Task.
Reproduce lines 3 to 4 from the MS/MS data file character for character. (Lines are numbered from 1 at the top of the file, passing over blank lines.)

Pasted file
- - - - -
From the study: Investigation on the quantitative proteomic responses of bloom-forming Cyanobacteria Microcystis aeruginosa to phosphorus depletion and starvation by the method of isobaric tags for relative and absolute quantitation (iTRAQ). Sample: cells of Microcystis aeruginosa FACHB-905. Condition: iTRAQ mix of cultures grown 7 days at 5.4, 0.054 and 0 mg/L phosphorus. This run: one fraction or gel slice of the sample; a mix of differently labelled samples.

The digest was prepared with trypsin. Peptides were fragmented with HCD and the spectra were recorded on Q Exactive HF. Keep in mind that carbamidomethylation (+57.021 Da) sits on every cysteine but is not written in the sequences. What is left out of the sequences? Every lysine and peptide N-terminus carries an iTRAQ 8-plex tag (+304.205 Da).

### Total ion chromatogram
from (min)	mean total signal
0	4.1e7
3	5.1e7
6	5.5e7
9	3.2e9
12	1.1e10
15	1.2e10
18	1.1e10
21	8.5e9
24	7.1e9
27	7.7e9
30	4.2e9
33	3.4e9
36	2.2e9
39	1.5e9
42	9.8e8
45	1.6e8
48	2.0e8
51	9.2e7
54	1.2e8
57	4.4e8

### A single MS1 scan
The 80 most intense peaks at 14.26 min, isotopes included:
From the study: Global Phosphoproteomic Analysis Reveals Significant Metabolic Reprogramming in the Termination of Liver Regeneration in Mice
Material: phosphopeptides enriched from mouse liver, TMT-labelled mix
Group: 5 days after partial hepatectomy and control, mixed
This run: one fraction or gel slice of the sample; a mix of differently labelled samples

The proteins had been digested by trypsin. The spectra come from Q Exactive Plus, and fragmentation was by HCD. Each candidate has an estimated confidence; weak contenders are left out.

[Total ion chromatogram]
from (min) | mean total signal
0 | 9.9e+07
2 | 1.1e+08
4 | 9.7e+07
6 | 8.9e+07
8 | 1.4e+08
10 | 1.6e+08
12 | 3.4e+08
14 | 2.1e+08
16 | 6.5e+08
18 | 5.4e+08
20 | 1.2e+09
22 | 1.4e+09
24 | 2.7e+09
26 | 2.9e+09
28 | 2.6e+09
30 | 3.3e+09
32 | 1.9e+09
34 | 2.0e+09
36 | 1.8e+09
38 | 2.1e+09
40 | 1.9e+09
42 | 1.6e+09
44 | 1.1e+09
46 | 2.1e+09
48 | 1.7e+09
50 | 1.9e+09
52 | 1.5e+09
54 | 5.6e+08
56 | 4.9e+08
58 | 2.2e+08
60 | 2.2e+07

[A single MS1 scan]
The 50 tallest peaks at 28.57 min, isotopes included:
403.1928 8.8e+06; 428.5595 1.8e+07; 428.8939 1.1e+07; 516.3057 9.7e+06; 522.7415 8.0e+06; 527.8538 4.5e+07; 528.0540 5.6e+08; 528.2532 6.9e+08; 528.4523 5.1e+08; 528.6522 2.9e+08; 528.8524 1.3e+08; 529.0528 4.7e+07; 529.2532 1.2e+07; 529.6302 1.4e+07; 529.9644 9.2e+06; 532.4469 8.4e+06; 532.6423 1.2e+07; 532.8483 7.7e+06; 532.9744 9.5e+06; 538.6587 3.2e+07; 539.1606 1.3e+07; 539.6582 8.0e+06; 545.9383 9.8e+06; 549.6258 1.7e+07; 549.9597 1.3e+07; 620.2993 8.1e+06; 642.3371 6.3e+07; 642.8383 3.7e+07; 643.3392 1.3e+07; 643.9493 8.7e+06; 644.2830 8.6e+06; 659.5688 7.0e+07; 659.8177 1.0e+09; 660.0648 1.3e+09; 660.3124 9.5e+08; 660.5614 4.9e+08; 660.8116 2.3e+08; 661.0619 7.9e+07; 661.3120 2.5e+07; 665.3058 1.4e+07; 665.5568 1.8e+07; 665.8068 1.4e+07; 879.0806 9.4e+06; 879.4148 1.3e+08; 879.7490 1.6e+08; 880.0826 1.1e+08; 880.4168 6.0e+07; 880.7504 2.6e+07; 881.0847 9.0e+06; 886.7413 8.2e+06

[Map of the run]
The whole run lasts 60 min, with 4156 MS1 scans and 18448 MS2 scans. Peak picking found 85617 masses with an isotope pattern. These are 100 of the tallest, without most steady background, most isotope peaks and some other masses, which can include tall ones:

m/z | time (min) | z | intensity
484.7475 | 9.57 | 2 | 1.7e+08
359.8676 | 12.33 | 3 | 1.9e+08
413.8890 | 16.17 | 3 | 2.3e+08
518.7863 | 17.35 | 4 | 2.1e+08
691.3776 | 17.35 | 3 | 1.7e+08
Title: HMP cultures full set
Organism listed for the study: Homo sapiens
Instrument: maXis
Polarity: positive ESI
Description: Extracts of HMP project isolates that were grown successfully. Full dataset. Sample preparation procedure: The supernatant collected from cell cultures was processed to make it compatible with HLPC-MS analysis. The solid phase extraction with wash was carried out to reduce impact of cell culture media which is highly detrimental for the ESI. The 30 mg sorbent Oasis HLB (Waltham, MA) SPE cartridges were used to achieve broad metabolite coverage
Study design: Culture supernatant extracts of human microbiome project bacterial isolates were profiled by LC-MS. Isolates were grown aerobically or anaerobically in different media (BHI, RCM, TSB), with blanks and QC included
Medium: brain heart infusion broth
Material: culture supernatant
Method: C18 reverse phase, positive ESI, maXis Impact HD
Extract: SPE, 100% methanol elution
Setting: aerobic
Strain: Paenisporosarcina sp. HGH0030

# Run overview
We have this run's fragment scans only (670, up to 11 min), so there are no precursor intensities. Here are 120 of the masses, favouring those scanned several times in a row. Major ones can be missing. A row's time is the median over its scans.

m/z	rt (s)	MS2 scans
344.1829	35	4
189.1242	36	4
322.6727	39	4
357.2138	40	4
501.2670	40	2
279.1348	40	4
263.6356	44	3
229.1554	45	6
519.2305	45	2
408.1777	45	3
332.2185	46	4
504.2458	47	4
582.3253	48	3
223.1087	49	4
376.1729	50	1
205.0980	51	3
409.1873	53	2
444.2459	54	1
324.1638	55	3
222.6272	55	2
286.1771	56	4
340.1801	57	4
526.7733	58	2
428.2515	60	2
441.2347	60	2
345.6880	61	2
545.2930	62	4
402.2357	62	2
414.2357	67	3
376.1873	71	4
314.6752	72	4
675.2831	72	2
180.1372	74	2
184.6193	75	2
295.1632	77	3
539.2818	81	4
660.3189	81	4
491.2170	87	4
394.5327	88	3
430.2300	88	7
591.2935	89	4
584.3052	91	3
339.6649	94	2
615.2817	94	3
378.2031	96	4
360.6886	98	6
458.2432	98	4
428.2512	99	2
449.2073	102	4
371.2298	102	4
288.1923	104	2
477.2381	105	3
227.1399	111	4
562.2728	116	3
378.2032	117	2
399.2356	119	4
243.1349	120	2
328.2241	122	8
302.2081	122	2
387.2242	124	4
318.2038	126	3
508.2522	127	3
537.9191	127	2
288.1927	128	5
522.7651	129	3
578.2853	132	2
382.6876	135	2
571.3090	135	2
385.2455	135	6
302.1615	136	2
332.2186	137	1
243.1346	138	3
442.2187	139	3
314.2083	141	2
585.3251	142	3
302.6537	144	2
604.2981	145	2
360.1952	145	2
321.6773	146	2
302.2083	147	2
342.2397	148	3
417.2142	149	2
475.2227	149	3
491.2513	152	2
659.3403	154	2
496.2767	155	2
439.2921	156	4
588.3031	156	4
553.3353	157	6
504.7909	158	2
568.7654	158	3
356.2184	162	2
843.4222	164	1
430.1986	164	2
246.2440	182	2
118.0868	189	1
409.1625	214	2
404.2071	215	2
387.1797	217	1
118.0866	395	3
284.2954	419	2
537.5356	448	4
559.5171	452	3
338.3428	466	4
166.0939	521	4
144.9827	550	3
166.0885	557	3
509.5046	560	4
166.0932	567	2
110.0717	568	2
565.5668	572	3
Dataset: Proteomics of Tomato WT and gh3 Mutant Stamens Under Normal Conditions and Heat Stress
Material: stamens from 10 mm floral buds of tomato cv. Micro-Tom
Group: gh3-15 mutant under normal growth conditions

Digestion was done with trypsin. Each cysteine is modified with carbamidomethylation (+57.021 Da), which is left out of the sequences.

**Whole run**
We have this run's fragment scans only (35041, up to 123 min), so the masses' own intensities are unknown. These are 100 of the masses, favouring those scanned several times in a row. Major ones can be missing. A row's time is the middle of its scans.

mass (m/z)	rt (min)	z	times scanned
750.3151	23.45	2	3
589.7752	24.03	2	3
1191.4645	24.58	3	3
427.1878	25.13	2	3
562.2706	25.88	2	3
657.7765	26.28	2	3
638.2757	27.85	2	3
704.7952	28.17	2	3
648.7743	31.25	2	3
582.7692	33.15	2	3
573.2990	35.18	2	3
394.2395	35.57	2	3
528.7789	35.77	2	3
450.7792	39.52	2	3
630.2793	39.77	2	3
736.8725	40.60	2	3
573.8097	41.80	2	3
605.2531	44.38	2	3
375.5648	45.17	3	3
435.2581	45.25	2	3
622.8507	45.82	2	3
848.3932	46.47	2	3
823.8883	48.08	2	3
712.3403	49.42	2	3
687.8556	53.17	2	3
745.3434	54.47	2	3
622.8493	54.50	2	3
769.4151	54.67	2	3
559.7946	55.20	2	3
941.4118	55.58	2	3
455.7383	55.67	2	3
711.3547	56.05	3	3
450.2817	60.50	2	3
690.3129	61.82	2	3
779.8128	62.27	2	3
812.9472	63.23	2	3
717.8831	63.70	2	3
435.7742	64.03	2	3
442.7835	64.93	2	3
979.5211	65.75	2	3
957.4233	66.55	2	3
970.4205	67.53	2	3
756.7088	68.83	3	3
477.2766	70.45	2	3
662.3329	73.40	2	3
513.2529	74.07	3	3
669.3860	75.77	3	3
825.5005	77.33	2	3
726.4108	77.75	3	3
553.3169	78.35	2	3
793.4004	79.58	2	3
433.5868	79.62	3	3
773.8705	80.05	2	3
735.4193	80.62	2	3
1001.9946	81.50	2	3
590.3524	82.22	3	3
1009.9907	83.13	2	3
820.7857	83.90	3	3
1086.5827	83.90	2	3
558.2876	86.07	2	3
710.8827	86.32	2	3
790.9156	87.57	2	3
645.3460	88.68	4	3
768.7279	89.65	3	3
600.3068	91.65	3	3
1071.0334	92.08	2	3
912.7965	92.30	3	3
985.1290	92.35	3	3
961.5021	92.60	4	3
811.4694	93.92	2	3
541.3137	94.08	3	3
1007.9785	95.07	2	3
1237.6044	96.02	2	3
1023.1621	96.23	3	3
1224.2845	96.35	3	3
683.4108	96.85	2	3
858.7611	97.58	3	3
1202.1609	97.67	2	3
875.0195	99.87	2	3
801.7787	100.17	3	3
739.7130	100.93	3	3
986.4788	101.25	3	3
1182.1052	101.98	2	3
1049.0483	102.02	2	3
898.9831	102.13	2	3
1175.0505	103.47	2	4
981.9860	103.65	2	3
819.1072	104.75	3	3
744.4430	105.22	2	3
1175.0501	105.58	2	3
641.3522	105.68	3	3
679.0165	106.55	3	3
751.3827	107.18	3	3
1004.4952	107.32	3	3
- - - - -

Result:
### Total ion chromatogram
from (min)	mean total signal